Consider a cache application with thousands of requests per second where the client asks for an object using an integer index and the server sends the object back to it. (Linux only)
What would be faster for an UDP protocol:
- Send multiple replies in a single packet?
- Send a single reply in one packet?
(applicable for both sides , server or client)
Multiple replies per packet:
- many memcpy()s will be needed to assemble packet with multiple replies. If a get() request returns to the client 16 byte objects, a single packet of 65535 bytes would have to memcpy() about 4000 objects before issuing sendto() system call. memcpy() is costly
- An UDP packet of 65000 bytes will generate about 43 udp packet headers since the packet will be transmitted in fragmetns, due to 1500 default MTU size. not a big overhead
- Single reply per packet:
- every get() will result in 28 bytes of protocol overhead. For an object of 16 bytes this will be costly. The throughput of objects per second will be low and network will be saturated with packets. For example, sending 4000 objects will generate 4000 udp packet headers, condierably more than 43 headers with multiple replies.
- Also, too many sendto() syscalls will increase CPU consumption becase the kernel has to save CPU registers on each syscall.
It appears that both methods have their disadvantages and it is not clear which solution will be better, however, the clock of gigabit ethernet runs at 1GHz while the processor is for example 3 GHz also the memory bus is much wider than the twisted pair of the ethernet interface. So, multiple replies per packet would be better choice since the extra memcpy()s will reduce network traffic, correct?
Now, if we use TCP instead of UDP:
- Multiple replies per packet:
- again, many memcpy()s will be needed to assemble the packet, which shouldnt be larger than 65535 and then it would be fragmented by the kernel to send it in packets of size of the MTU not much difference as with UDP here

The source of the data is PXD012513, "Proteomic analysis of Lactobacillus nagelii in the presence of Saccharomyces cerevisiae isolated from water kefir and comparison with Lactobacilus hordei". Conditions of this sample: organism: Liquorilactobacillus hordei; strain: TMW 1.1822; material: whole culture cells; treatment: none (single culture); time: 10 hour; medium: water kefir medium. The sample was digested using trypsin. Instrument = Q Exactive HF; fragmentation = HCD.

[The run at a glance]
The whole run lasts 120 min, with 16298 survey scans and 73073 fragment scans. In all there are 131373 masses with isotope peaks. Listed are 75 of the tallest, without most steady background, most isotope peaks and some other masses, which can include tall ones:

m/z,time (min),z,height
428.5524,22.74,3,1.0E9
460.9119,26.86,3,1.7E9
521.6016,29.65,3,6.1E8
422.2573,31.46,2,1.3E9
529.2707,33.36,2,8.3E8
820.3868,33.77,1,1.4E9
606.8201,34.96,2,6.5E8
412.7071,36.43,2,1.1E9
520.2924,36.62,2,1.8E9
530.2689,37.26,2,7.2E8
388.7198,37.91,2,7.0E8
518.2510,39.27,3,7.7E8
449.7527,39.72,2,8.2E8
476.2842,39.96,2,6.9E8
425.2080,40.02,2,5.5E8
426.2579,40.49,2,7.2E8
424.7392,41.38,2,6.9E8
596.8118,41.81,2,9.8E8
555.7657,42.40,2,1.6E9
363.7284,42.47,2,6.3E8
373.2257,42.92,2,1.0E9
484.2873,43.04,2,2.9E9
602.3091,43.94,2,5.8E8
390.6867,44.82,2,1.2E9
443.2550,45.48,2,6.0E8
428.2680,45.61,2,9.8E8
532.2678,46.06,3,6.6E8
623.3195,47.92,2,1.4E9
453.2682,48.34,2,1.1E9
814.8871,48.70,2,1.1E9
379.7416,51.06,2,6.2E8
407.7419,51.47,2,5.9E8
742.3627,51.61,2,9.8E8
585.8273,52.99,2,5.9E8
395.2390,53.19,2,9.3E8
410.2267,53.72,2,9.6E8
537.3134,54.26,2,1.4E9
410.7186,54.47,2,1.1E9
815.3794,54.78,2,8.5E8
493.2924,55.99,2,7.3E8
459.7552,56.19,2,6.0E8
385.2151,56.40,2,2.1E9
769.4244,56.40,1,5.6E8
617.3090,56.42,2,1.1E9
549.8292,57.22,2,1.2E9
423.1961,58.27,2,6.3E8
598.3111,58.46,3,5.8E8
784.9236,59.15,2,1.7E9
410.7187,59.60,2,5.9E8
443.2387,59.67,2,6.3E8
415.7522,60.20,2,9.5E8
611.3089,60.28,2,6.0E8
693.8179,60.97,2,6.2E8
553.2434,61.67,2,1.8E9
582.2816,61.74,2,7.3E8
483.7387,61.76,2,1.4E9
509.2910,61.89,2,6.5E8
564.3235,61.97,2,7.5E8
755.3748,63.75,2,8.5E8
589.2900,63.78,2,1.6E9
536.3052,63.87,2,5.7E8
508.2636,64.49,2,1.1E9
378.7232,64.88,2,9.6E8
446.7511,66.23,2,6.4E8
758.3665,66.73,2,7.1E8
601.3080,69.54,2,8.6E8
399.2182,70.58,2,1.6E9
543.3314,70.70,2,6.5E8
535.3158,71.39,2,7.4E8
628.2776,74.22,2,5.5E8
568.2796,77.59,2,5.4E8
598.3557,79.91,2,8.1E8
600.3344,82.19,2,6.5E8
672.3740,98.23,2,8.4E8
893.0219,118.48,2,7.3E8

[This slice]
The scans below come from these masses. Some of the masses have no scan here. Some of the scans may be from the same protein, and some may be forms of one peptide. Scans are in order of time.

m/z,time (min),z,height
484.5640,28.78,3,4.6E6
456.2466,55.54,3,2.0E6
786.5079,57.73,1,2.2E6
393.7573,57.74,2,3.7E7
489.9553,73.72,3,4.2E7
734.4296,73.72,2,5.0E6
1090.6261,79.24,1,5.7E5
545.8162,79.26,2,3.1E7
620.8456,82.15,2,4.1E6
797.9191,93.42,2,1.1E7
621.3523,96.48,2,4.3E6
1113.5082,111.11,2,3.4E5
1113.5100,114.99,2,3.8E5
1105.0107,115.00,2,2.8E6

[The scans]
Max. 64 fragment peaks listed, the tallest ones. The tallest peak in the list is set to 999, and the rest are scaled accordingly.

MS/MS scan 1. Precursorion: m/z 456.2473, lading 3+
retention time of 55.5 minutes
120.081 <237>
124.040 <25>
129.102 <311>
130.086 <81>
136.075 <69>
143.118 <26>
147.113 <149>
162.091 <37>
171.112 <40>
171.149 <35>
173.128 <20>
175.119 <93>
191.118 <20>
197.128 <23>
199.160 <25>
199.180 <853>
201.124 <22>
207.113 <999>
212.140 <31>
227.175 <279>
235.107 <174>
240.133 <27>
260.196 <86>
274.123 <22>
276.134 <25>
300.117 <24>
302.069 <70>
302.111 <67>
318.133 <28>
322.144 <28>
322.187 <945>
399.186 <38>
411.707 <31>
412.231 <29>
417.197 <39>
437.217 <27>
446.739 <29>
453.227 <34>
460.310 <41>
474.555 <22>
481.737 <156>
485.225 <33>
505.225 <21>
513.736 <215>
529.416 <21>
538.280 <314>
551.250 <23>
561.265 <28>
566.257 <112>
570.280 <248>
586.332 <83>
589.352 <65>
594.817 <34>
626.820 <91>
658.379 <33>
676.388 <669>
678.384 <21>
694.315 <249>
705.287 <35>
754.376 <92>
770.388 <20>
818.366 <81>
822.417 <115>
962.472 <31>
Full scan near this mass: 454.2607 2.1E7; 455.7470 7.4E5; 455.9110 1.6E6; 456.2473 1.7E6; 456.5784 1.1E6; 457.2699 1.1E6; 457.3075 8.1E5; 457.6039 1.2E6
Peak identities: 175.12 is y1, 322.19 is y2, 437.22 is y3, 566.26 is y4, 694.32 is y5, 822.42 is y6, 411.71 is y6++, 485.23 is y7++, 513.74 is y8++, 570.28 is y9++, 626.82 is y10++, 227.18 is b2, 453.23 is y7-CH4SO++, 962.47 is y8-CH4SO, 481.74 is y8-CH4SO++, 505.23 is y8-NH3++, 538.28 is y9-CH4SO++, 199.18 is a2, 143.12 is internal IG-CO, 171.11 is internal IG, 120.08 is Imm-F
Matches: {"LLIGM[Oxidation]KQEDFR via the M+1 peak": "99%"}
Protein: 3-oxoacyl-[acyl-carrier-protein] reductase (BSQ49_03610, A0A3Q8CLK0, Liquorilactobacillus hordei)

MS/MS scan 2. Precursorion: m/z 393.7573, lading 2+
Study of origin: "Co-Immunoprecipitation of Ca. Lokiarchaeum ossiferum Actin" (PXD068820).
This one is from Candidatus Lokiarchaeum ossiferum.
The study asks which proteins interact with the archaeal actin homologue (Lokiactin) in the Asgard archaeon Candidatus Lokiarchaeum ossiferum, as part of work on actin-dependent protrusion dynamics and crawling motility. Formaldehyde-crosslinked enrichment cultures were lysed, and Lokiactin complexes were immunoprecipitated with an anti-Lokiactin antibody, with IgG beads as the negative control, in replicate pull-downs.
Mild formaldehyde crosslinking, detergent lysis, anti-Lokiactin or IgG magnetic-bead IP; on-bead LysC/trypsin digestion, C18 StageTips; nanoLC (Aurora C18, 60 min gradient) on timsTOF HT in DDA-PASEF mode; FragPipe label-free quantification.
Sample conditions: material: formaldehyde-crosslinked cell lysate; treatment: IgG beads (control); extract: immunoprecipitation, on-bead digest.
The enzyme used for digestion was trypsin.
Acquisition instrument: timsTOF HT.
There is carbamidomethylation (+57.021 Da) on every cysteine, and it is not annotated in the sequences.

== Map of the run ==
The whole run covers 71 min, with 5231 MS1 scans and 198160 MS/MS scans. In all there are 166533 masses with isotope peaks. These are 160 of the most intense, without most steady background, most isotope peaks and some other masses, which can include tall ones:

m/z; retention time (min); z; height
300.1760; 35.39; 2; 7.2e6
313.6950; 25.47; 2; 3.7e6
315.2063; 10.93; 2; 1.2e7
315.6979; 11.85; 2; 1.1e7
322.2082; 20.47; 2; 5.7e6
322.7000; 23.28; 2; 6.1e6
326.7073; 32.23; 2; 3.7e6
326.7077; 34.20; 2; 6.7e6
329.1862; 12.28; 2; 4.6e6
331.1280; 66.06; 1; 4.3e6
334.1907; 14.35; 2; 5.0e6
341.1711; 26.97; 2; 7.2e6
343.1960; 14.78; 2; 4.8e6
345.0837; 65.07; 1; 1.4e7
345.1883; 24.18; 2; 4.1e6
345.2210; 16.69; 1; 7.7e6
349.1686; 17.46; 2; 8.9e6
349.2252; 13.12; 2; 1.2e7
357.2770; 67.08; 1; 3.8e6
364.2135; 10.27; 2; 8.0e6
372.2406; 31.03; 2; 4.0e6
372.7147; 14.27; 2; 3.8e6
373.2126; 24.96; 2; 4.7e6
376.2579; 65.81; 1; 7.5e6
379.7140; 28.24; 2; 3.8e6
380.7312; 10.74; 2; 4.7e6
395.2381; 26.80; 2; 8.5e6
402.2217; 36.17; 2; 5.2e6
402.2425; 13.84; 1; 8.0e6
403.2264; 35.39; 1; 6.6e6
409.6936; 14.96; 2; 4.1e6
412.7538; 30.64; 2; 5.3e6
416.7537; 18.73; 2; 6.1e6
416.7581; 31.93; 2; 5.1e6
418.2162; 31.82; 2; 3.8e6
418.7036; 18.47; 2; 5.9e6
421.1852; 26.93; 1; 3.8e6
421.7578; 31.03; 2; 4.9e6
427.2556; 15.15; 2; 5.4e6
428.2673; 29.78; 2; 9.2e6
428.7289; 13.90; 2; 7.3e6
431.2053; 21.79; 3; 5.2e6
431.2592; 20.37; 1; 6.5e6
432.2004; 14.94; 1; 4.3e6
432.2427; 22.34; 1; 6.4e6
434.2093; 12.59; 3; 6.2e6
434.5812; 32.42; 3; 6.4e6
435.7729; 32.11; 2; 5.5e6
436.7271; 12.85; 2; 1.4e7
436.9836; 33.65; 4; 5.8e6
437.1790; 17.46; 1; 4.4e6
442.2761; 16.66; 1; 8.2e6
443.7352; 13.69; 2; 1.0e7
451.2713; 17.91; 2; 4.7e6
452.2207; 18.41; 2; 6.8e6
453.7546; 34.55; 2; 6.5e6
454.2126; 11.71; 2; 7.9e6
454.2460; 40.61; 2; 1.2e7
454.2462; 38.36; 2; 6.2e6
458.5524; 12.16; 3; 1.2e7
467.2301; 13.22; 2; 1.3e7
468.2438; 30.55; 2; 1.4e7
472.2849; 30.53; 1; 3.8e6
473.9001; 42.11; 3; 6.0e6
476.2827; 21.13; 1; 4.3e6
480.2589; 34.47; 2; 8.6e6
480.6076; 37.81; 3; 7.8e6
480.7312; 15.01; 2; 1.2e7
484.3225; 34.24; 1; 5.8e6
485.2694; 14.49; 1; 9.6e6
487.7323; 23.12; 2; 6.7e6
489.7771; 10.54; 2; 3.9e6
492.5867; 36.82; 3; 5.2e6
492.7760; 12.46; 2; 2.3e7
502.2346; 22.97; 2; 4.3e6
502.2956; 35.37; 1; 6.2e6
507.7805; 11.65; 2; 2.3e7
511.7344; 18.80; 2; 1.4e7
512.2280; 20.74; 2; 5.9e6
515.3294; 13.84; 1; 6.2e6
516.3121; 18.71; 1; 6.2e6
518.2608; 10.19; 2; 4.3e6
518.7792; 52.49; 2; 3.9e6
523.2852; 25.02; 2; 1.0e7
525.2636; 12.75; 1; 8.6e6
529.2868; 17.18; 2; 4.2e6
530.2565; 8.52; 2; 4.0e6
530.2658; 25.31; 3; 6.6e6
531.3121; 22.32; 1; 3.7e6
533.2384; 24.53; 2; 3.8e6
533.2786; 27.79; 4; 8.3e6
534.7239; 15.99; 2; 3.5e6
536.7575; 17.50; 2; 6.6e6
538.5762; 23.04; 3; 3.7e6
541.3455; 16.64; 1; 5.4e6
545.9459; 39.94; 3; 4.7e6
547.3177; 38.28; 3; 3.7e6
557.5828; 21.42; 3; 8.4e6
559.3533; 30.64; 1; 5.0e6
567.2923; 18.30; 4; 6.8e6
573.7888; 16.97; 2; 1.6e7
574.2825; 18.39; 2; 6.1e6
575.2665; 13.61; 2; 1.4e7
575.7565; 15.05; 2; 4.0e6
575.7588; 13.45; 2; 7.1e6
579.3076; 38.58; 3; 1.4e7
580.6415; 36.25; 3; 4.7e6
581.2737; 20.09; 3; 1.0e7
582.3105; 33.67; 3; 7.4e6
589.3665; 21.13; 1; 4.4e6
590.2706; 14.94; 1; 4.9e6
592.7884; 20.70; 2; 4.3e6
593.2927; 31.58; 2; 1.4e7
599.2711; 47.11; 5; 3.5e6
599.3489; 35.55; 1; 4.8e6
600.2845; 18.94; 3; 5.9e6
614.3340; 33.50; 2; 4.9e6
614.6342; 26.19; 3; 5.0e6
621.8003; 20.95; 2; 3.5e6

- Single reply per packet:
- Since our 16 byte objects are distributed randomly in server's memory, we will have to issue a write() syscall per object, the same number of syscalls as with udp single request case.
- every get() will result in 52 bytes of overhead due to that TCP has larger header + we will have to another overhead of ACK packet which is abour 40 bytes. even bigger network traffic
- For this particular application (sending simple data chunk to the client from an index given by the client) TCP will not perform any better than UDP. + consider that the implementation of TCP stack is much more complicated than UDP, more instructions are executed there. The whole point for making the protocol to run faster is to assembly UDP packets as large to the MTU as possible.
- The cost of adding another NIC to the system is lower than adding another CPU. It makes sense to go for lowering the number of memcpy()s but send a bunch of small UDP packets and pay extra for the overhead of each udp header on the network side (+ some little more overhead by doing many sendto() syscalls which i think will be lower than memcpy()'s overhead) because this way with one CPU could send requests over many NICs
Will greatly appreciate your comments and your experiences on the choice of protocol.
Note: lets set aside the reliability issues and assume our networks are error free, which is most of the time true if you wire them correctly, and if an error occurs it is certainly not the norm